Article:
As more and more users interact with web applications on their mobile devices, it is becoming increasingly important for us to allow them to work offline. There are many cases where users need to work offline, such as on an airplane, in a remote location where there is no cellular access, or perhaps on board a large ship where Wi-Fi is not available. If you can store data local to your web application, the user can continue to work even without a connection.
Sometimes, you may need to upload files to your server via an Angular application. There are a few different methods you may use. Today, I am going to present a method that works well for small files up to about two megabytes in size. In this blog, you build two projects: a .NET Core Web API project and an Angular project. You build these two projects from scratch using the Angular CLI, .NET Core, and Visual Studio Code editor.
Have you ever need to display your user's location on a map in your web application? HTML 5 adds a geolocation object to help make locating the current user's latitude and longitude quick and easy. Once you have this information, you can use a map API such as Google Maps or Microsoft's Bing Maps to display that latitude and longitude on a graphical map. This blog post explores how to use this new object to get a user's current position.
On April 2, 2018, Paul D. Sheriff released his 17th Pluralsight course entitled: “Angular Security Using JSON Web Tokens.” For a short trailer about this course visit https://bit.ly/2q22iCK.
Fairway Technologies presents a three-part video series on learning about new features in CSS 3. In this three-part series, you’ll learn to use the new layout options in CSS 3 to help you create responsive design layouts without using Bootstrap or any other CSS library. You’ll also learn to manipulate DOM elements using functions, transforms, and transitions. Finally, we’ll show you how to use some of the new styles CSS 3 provides including Media Queries, Pseudo classes, Text effects, Filters, Rounded corners, Drop shadows, and Gradients.
I previously published a couple of articles on how to create a security system in Angular. In those articles, a set Angular classes for users' authentication/authorization were created. You used these classes to login a user and create a set of properties in a class to turn menus and buttons on and off. For each menu, or button, you want to turn on or off, you have a corresponding property in a AppUserAuth class. This works for smaller applications, but for larger applications, you would be best to use a traditional claims-based approach.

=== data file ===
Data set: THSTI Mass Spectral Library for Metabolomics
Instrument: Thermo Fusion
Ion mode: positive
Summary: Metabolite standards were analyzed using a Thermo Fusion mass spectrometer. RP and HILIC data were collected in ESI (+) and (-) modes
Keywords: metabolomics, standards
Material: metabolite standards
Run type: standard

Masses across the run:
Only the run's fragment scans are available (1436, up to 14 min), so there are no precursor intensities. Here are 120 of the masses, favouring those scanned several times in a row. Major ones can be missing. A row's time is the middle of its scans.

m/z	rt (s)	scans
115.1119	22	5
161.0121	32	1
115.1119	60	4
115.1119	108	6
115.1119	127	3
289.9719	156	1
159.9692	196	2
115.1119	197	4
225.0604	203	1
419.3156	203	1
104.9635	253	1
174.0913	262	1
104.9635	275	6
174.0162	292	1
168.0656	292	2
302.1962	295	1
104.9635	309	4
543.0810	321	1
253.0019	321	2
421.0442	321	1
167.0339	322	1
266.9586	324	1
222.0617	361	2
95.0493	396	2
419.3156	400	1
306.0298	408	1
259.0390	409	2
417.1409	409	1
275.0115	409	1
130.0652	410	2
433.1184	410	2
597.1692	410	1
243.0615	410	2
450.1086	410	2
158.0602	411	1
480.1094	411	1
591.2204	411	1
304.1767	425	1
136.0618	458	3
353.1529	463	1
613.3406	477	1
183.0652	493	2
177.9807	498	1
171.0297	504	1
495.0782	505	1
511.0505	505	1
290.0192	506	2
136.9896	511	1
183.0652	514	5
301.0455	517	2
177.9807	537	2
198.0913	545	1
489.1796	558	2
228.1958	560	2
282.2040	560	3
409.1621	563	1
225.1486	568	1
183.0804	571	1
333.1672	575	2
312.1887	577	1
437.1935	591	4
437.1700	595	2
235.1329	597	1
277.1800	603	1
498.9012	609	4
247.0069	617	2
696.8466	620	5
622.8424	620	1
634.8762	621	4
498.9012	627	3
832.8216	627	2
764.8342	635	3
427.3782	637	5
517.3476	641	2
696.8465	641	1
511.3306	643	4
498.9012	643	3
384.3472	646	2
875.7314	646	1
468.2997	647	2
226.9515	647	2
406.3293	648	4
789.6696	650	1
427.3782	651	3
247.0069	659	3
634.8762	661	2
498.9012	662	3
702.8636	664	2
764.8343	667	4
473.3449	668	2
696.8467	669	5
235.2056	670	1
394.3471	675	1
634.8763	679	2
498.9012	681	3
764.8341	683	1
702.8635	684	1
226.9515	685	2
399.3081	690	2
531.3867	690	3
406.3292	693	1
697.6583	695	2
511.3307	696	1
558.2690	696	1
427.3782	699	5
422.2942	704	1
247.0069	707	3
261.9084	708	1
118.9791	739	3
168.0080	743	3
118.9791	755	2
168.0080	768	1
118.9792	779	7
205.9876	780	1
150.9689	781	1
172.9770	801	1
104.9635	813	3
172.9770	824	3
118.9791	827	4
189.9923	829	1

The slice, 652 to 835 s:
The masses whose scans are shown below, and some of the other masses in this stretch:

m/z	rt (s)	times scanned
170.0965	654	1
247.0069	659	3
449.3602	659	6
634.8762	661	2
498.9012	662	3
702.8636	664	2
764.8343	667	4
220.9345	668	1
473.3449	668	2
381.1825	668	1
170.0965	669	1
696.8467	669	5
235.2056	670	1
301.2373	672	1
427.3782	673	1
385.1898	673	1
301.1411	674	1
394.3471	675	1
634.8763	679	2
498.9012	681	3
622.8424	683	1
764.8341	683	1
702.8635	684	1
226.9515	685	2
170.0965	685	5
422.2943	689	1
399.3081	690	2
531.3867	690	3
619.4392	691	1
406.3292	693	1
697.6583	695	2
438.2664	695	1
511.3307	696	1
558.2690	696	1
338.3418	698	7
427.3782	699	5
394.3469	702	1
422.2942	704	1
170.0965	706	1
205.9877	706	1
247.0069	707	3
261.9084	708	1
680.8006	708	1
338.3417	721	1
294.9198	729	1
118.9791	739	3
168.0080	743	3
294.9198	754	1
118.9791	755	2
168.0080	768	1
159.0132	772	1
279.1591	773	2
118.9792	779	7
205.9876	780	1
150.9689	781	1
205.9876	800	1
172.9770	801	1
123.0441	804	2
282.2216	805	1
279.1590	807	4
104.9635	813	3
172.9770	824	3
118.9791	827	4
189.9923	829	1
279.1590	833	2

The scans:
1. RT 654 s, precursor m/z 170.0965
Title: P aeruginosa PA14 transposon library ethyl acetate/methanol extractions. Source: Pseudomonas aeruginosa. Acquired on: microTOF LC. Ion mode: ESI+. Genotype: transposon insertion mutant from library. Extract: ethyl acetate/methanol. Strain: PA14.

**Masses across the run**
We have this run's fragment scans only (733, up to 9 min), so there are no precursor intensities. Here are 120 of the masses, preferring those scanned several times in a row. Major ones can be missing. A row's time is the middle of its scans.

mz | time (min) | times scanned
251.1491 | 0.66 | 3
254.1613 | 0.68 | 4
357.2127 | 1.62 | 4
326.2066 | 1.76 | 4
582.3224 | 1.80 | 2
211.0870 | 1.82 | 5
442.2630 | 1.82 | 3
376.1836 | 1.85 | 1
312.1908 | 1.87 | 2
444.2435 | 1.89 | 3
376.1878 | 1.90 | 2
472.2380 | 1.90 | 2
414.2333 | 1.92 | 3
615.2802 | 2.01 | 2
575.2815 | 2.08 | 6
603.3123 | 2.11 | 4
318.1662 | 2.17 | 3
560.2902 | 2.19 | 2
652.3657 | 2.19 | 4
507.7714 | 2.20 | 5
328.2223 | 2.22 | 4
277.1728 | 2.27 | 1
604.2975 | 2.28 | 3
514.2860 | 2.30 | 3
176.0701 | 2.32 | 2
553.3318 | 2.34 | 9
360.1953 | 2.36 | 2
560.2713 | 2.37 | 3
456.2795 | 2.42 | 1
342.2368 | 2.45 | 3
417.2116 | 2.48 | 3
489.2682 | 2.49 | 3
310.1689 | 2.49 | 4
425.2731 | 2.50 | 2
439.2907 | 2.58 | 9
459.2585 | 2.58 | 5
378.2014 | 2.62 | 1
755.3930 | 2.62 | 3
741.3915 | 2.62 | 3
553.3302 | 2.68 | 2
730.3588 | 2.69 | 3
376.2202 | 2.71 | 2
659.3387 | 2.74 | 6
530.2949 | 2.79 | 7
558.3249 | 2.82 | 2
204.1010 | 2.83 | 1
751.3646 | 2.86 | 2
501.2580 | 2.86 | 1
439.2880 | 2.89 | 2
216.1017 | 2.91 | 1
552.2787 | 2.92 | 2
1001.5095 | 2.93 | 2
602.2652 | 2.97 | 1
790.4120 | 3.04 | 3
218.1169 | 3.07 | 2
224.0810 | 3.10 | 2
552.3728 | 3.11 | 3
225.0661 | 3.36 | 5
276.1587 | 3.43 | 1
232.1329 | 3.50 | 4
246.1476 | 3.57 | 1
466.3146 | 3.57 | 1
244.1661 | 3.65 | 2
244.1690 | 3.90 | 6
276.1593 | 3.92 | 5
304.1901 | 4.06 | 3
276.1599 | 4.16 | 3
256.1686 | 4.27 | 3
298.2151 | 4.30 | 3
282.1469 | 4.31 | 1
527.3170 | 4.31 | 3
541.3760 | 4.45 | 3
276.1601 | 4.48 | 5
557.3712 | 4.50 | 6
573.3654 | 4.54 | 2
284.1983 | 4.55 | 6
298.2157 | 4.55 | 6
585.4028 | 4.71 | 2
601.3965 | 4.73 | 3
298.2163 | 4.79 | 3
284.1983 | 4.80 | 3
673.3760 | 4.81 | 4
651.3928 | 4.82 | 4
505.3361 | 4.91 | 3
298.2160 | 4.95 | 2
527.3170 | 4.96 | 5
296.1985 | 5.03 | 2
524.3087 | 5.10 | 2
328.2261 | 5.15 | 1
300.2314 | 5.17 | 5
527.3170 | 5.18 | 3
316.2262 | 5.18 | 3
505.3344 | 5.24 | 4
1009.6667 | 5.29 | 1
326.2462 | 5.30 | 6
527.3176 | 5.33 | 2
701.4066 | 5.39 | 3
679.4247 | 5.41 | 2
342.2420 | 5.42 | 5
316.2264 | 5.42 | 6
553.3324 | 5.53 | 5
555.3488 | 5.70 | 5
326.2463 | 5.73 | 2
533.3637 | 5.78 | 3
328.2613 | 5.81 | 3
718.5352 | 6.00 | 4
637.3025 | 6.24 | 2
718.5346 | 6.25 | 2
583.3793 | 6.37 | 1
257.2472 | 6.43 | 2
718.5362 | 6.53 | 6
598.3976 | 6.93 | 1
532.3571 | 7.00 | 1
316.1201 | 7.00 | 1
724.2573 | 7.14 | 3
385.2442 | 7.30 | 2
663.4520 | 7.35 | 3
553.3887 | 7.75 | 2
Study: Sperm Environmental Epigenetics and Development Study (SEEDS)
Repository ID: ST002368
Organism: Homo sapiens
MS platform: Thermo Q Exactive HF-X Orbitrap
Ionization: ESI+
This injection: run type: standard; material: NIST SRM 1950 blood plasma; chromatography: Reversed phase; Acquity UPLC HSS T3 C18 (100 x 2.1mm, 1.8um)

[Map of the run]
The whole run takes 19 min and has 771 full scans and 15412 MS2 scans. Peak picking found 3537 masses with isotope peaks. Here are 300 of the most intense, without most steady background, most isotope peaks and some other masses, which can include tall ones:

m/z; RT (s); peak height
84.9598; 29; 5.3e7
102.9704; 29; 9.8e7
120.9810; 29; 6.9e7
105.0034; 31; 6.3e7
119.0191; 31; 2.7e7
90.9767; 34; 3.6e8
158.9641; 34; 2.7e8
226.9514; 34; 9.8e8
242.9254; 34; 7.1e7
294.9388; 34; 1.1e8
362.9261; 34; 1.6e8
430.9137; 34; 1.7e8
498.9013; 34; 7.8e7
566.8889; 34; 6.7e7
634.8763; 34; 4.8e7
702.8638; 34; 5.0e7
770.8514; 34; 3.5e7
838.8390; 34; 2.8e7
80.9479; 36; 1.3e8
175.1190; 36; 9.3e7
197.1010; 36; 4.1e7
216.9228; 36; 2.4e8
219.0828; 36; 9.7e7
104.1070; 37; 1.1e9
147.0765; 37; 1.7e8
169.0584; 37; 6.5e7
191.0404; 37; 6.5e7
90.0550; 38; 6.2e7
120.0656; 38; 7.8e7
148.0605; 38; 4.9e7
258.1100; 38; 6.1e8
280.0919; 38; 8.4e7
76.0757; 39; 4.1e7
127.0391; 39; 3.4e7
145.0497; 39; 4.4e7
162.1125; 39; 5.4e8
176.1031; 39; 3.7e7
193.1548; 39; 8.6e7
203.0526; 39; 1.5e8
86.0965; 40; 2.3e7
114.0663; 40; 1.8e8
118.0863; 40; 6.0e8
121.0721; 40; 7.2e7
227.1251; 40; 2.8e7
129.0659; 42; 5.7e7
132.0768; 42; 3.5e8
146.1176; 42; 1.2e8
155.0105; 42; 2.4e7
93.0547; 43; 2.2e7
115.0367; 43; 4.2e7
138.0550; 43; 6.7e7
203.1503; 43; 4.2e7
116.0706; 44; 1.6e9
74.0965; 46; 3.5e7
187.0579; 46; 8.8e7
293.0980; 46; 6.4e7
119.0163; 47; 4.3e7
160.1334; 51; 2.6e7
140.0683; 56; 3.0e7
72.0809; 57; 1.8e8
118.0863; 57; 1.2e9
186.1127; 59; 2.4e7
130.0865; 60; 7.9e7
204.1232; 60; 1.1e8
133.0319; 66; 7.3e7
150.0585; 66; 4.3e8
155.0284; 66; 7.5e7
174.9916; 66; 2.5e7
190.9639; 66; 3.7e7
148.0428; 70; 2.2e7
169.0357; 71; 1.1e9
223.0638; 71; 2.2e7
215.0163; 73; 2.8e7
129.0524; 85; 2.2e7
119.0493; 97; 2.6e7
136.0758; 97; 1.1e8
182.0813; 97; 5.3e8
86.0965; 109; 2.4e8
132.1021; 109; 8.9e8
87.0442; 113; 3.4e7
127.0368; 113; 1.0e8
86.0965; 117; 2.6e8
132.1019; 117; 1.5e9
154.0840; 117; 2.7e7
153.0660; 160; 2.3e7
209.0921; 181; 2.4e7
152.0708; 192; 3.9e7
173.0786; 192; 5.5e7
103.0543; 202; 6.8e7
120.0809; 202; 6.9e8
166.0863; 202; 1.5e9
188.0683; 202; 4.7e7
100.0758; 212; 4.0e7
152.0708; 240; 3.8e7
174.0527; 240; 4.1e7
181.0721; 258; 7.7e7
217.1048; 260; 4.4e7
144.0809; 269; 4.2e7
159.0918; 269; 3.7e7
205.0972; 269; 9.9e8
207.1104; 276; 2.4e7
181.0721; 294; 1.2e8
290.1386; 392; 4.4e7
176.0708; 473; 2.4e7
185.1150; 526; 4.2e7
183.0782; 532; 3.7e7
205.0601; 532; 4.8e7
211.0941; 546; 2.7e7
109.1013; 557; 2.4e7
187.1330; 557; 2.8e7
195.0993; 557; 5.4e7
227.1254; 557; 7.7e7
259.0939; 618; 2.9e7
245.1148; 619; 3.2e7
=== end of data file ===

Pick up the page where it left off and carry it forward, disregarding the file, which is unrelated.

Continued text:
In Part 1 of this article, you created a set Angular classes for users and user authentication/authorization. You used these classes to login a user, create a set of properties in a class to turn menus and buttons on and off. In this article you learn to authenticate users against a Web API method. That method returns an authorization object with the same properties as the classes you created in Angular. You are also going to learn to secure your Web API methods using JSON Web Tokens (JWT). You use the [Authorize] attribute to secure your methods, and you learn to add security policies too.CodeProject
In most business applications, you are going to want to disable, or make invisible, different features such as menu items, buttons and other UI items, based on who is logged in and what roles or permissions they have. Angular does not have anything built-in to help you with this, so you must create it yourself. There are two different pieces to security you must worry about with Angular applications. First, you must develop the client-side security, which is the subject of this article. Second, you must secure your Web API calls, which will be the subject of another article.